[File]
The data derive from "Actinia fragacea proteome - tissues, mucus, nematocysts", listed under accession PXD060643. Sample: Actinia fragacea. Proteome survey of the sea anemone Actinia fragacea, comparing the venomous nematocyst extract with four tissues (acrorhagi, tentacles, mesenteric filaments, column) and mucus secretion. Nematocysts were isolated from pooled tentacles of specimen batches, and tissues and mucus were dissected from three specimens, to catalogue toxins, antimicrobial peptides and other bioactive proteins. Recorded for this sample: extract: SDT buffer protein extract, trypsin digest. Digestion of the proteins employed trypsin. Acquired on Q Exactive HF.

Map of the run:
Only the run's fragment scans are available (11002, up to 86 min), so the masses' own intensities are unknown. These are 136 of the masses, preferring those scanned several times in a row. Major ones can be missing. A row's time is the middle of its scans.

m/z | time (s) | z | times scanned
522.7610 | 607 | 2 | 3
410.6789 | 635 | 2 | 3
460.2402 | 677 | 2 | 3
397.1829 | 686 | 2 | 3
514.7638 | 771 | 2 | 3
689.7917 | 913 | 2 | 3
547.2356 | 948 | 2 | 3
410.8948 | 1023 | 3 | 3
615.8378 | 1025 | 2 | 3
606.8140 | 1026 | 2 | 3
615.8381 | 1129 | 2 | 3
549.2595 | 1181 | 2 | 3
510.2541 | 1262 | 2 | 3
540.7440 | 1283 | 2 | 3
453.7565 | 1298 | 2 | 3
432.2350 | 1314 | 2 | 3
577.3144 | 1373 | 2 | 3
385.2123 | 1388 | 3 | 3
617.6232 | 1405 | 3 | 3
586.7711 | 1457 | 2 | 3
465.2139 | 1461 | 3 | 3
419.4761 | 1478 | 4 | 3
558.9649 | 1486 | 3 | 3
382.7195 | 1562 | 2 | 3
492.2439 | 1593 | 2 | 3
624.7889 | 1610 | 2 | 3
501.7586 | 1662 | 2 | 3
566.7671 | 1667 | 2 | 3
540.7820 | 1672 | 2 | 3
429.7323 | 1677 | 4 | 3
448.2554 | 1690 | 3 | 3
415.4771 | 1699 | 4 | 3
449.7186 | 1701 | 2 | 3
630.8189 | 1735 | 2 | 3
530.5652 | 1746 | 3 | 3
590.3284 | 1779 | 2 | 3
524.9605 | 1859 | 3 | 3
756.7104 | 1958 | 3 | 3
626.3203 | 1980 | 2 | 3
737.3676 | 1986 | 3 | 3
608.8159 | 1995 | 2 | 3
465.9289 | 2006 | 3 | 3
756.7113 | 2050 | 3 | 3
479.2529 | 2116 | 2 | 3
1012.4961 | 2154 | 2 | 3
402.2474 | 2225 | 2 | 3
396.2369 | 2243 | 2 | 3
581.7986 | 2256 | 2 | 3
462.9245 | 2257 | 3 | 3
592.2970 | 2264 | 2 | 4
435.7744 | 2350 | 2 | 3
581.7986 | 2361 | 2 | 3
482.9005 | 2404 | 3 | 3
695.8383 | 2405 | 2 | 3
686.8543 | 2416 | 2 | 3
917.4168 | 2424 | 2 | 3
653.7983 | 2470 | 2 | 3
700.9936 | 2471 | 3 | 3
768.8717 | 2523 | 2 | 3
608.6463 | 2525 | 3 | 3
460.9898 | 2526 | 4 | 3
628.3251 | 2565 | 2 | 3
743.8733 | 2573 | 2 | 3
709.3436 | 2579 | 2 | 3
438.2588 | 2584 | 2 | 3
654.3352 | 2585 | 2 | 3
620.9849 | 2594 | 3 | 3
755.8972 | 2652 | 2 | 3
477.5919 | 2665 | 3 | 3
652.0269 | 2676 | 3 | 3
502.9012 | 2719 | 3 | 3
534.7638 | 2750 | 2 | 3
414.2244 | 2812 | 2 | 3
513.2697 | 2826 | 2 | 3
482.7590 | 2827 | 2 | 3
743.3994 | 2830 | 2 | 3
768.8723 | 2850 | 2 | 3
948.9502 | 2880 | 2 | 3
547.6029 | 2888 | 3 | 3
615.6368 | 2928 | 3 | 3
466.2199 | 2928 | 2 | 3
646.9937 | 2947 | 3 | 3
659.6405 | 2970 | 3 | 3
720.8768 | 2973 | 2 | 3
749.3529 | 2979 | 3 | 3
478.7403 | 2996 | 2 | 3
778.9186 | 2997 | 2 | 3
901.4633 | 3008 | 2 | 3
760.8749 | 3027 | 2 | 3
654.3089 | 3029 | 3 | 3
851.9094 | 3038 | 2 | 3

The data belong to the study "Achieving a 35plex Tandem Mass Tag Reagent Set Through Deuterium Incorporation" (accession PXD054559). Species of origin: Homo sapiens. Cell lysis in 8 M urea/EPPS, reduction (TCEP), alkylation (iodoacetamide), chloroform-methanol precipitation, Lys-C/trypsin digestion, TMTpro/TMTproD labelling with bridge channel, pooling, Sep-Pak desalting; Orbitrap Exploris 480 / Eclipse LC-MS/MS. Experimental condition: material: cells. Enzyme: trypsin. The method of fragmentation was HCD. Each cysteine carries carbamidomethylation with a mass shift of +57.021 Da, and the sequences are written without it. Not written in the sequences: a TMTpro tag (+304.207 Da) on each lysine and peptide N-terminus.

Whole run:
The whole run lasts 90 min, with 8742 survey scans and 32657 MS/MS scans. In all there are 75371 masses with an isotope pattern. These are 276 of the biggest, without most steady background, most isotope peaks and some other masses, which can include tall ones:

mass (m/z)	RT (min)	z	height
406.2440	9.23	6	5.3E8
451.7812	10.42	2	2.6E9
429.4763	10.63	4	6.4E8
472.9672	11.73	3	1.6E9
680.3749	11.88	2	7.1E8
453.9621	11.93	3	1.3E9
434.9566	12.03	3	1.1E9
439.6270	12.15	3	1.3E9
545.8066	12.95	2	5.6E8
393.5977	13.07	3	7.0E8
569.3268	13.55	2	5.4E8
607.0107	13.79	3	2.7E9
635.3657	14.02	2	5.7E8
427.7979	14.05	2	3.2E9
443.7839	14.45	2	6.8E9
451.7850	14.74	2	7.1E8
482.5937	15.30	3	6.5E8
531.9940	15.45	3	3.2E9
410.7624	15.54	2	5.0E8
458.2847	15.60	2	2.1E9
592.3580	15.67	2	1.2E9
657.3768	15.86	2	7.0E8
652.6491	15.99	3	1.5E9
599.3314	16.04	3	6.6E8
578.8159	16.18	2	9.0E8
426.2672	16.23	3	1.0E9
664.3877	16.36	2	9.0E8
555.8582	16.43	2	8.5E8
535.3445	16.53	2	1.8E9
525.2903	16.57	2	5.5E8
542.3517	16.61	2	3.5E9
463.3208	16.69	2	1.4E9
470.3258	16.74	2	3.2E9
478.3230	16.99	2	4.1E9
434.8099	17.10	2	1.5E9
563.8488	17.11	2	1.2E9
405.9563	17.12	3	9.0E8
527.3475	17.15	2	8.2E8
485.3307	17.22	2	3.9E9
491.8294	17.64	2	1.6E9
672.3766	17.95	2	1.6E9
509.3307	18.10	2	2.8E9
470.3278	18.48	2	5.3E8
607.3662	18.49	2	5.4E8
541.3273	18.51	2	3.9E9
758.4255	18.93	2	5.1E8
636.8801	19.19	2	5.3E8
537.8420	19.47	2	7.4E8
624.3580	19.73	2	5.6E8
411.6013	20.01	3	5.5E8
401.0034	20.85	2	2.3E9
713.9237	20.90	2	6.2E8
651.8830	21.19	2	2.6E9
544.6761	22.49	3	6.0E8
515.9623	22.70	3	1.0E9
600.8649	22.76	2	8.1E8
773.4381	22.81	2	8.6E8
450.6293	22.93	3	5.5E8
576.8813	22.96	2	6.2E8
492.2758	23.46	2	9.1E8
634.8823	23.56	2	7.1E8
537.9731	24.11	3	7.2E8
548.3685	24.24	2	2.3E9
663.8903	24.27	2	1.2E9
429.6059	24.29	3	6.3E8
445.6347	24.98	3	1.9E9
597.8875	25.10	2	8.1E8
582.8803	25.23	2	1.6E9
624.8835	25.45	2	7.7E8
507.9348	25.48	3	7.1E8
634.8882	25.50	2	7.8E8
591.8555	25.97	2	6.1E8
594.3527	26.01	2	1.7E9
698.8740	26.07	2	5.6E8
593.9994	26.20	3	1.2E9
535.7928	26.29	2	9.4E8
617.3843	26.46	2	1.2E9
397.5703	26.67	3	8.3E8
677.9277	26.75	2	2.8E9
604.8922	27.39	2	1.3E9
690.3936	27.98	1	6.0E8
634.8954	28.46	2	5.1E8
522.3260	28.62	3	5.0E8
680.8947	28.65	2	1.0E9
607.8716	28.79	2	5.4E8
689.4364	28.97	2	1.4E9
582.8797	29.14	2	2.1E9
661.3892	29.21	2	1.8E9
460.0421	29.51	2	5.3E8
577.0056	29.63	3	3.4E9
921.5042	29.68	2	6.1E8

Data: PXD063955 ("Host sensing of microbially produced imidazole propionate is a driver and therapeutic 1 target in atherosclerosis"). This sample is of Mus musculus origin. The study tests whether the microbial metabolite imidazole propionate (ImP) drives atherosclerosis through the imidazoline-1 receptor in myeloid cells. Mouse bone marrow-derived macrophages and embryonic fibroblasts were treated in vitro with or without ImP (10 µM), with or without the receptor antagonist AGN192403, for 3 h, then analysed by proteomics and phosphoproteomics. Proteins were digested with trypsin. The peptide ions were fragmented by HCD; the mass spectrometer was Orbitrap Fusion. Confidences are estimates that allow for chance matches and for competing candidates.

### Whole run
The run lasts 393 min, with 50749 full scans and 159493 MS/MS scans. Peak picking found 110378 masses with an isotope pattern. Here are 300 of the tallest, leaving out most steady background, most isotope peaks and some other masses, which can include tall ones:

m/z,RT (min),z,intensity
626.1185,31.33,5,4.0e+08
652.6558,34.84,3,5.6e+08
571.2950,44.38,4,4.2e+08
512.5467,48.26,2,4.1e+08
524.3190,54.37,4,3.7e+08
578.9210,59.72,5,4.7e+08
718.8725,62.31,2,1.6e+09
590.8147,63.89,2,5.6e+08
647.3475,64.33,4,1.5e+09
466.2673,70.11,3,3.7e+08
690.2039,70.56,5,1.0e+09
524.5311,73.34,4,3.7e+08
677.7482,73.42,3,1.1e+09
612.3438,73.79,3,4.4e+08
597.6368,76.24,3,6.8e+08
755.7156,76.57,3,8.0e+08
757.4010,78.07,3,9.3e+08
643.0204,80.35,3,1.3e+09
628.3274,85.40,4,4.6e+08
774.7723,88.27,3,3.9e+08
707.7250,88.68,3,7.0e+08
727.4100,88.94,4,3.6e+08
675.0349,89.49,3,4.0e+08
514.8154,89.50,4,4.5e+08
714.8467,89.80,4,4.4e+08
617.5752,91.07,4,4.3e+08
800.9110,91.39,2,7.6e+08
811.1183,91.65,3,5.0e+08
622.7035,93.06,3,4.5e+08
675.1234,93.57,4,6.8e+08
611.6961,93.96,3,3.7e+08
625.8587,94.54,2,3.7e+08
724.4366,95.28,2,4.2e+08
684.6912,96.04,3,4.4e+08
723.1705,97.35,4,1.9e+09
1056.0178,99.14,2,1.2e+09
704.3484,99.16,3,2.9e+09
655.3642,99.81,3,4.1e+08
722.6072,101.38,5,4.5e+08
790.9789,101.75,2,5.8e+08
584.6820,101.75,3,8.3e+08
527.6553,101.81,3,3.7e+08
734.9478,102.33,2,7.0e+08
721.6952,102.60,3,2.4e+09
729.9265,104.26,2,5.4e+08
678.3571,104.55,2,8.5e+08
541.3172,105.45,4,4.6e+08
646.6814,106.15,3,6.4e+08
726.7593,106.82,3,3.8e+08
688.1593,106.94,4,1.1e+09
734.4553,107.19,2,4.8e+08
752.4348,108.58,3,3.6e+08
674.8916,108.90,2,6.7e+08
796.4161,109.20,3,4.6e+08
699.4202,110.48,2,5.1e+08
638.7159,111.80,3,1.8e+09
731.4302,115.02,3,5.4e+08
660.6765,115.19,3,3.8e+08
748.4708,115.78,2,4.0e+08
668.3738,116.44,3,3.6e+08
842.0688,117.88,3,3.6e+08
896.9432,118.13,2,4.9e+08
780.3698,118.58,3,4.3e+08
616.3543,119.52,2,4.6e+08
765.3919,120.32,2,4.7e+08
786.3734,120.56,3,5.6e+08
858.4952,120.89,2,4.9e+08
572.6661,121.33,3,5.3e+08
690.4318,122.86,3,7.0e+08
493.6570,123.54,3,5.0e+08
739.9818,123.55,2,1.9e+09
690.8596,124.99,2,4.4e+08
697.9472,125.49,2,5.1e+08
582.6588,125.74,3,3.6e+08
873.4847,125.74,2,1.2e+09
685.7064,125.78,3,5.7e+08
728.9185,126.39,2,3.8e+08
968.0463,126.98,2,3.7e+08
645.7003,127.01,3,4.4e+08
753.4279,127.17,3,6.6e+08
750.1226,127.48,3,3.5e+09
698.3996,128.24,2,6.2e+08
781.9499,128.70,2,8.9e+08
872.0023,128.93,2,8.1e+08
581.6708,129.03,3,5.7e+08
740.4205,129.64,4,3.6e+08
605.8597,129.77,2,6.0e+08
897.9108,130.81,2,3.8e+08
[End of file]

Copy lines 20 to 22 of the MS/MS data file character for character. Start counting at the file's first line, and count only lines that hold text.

432.2350 | 1314 | 2 | 3
577.3144 | 1373 | 2 | 3
385.2123 | 1388 | 3 | 3